Refrigeration hit with Carbon Tax
THE carbon costs on refrigerants will be "tough for customers" Thermo King Australasia regional director Peter Lawrence has said.
He described the carbon tax on hydrofluorocarbon refrigerants as a government imposition.
"We're a supplier and have got to pass on costs," he said.
"Nobody will be crazy enough to try to pay the costs themselves.
"Every second day there's some clown on the TV saying (the carbon tax is) not going to be much of an issue."
But, the refrigerated transport industry will be hit harder than most.
He said if a shop cold room fractured or leaked refrigerant it would cost up to 600% more to fix the equipment due to the price that would be applied to refrigerants under the new carbon tax.
"It happens to the best maintained," he said.
The price rise is set to affect anyone who owns or needs to fix a fridge, a cold room or a refrigerated truck or imports components or refrigerant from July 1.
As more people will most likely start looking for cheaper alternatives to HFCs Mr Lawrence warned that substitutes could be explosive.
He said Maclaine-cross had experimented with a "natural" alternative and blew the windows out of his car, and "put himself in hospital".
But this could be even more risky in a large truck where there is a large amount of air circulating inside an enclosed box.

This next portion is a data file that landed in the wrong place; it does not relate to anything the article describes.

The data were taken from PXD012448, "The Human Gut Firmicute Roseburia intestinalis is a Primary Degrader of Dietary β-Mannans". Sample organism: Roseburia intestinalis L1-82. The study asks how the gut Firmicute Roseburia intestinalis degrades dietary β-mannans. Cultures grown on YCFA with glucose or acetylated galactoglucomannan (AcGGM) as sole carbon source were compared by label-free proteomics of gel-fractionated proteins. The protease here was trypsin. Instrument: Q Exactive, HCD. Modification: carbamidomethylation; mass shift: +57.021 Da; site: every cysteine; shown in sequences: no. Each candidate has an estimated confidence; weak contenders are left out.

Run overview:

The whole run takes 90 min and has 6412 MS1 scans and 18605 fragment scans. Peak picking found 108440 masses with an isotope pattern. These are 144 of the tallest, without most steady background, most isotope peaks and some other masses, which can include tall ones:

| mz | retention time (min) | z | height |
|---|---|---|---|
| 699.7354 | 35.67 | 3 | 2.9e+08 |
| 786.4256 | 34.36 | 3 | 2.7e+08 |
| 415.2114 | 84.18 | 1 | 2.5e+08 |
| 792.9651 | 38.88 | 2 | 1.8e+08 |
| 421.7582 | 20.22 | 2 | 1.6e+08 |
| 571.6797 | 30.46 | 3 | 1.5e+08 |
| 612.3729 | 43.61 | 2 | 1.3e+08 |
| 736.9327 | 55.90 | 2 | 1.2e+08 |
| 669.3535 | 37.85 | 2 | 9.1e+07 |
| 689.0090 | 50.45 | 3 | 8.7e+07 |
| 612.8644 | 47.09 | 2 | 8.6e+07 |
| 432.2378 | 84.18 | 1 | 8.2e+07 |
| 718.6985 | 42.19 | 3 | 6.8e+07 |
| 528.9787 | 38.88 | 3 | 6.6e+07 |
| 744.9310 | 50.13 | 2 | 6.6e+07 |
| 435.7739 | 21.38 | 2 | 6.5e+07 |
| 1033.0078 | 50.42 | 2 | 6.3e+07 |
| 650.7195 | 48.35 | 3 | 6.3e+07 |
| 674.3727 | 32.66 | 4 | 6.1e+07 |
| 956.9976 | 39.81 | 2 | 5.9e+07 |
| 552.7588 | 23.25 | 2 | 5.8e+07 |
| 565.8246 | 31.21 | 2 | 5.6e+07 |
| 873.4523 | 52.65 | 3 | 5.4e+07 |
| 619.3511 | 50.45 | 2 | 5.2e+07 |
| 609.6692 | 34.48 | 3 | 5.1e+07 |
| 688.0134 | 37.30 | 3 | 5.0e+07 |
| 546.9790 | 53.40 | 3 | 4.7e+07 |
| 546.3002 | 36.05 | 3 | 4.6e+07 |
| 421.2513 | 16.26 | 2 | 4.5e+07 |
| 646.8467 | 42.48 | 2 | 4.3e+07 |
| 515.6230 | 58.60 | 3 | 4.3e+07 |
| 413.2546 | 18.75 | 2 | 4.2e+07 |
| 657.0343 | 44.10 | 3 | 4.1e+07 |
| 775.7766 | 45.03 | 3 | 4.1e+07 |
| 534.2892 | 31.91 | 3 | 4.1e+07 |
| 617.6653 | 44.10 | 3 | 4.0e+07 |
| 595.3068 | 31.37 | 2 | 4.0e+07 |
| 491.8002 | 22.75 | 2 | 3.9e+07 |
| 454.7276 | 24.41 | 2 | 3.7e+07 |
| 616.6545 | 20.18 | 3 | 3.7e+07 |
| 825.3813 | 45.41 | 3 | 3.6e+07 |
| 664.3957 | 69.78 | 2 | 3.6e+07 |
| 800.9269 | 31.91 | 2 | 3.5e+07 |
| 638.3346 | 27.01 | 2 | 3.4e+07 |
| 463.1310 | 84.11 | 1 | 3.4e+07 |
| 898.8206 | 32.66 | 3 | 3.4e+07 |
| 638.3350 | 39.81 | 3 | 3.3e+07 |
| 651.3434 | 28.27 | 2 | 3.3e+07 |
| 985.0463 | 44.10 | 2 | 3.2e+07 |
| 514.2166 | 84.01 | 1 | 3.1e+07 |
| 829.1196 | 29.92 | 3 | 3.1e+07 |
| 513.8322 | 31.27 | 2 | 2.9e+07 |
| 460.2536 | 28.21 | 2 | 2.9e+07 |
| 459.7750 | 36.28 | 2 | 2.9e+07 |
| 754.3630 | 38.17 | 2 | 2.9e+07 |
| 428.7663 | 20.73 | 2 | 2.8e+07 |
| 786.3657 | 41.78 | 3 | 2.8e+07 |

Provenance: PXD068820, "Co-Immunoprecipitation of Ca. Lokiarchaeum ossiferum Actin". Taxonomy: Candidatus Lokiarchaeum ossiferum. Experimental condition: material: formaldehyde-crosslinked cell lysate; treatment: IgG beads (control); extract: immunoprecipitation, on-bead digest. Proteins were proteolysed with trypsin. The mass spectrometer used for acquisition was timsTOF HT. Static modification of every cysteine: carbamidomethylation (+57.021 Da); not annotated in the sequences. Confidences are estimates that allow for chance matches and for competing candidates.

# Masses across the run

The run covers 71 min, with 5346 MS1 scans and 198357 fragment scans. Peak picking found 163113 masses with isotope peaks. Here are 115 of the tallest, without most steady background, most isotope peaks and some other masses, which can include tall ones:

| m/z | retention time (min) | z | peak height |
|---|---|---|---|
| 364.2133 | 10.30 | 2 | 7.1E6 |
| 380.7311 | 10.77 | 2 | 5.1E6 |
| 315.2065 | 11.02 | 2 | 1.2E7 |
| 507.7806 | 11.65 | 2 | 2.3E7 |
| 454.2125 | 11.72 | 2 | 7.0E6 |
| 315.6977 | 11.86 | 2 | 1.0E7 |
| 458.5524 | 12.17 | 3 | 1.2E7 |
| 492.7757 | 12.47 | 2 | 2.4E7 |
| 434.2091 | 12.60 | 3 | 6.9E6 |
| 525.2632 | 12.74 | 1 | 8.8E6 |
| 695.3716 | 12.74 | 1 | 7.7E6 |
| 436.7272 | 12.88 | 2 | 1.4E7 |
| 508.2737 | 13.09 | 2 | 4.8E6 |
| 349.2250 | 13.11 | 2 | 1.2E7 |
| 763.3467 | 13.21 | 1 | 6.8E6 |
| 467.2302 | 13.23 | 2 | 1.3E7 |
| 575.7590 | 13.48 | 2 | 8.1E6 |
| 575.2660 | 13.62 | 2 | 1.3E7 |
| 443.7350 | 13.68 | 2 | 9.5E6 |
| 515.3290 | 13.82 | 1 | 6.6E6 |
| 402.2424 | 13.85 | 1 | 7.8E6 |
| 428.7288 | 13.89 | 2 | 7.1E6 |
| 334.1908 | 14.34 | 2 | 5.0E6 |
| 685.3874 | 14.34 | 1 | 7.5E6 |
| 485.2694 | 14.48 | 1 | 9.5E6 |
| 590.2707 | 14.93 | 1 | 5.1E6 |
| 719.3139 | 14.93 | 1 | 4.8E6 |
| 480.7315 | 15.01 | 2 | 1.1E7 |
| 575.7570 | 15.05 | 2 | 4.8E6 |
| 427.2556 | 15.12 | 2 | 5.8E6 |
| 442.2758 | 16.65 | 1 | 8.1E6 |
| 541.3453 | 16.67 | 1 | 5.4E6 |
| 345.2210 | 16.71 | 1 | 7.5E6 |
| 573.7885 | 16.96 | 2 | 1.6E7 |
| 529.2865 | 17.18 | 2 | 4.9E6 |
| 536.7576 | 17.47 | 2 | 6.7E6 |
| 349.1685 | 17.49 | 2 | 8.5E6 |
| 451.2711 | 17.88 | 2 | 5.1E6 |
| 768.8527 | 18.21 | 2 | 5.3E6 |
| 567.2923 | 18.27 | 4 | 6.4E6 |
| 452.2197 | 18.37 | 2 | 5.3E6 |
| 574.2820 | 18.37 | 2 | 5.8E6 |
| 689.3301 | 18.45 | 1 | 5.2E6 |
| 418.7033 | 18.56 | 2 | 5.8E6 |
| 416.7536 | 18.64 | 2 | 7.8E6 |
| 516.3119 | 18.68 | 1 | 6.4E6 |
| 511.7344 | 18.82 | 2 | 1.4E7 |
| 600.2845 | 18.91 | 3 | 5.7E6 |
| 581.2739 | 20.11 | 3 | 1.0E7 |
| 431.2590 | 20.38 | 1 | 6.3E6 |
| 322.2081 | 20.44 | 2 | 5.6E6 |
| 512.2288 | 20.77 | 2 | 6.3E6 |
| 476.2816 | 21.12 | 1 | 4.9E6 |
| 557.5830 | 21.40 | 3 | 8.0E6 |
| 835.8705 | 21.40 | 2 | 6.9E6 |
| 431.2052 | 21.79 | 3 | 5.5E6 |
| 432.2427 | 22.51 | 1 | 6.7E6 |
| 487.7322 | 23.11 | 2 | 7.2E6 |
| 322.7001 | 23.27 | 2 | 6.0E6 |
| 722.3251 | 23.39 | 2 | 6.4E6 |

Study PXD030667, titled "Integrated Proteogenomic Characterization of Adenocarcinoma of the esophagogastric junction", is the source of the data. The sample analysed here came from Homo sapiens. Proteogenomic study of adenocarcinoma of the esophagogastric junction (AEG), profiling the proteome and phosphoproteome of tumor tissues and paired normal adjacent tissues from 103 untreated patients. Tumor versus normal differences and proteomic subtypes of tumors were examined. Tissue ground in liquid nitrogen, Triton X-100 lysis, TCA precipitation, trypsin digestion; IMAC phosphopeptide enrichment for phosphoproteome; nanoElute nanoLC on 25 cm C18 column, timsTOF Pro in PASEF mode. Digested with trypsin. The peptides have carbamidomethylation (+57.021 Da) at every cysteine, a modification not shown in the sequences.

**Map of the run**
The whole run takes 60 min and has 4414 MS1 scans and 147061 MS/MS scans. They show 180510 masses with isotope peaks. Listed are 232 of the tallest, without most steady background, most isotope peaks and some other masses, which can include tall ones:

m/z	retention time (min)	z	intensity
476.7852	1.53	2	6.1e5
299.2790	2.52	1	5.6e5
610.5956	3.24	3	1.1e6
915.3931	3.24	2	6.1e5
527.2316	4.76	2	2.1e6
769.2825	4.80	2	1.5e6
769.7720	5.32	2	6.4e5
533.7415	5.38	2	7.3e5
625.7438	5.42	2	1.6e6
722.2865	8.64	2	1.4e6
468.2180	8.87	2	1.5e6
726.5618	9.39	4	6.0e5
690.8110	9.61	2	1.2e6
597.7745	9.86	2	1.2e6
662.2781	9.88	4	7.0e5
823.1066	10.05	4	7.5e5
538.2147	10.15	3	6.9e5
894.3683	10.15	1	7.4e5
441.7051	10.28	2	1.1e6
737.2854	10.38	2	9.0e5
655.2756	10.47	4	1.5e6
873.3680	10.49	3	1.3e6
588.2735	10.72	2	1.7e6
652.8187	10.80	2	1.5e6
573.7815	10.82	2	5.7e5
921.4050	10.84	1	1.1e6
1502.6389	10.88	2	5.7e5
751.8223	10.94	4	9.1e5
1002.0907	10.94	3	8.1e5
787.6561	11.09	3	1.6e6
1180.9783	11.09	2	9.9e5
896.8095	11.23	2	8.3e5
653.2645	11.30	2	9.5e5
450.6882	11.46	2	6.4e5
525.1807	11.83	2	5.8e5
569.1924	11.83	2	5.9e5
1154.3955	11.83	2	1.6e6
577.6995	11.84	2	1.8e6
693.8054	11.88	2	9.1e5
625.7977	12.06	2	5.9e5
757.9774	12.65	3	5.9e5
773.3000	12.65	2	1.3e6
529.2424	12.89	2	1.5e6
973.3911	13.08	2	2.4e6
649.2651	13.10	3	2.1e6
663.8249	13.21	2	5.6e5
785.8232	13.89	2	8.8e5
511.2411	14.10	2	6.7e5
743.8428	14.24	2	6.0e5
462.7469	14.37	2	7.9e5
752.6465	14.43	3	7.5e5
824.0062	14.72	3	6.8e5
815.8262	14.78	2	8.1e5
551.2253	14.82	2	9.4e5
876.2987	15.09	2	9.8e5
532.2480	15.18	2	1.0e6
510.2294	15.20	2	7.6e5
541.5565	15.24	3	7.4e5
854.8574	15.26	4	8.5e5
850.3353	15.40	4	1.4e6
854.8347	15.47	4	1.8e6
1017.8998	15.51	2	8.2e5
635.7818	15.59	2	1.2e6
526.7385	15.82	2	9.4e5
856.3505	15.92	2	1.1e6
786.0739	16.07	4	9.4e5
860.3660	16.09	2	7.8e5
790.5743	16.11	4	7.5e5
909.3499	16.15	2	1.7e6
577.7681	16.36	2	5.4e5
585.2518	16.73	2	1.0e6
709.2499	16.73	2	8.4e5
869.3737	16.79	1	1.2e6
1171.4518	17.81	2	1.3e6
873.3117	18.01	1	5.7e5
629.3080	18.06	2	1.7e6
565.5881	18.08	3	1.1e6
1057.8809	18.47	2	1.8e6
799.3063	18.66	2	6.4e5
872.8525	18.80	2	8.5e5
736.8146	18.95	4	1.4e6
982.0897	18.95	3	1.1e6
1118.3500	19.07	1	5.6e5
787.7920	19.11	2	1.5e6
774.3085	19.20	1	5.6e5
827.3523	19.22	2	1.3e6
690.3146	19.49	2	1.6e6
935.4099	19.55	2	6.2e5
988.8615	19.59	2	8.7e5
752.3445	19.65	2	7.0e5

Add to the mix a leak in refrigerant and you could have the potential for a gigantic truck bomb.
Mr Lawrence also warned of dodgy substitutes that had been sold in Asia leading to technicians being blown to pieces as the chemical spontaneously combusted when mixed with air.
CALCULATING the carbon price on HFCs by using their global warming potential, the Government hopes they will be replaced with an environmentally friendly alternative.
But Mr Lawrence warned the replacement process had not been completed.
"The Government is phasing out a proven chemical without having an immediate replacement," he said.
"They say they're encouraging development, but already no one here is doing it."
He said customers that owned refrigeration equipment would feel it the most when they had unexpected repairs.
Where a leak earlier this year would have cost $75/kg of refrigerant with an environment levy of $2.36/kg now the same product will cost at least $75 more - because the levy will go up. He warned it was likely to cost more than that, as importers investment costs would likely quadruple.
"There has to be some pass through of financing investing costs," he said.
"It will be passed on, but I don't know when the price will settle down."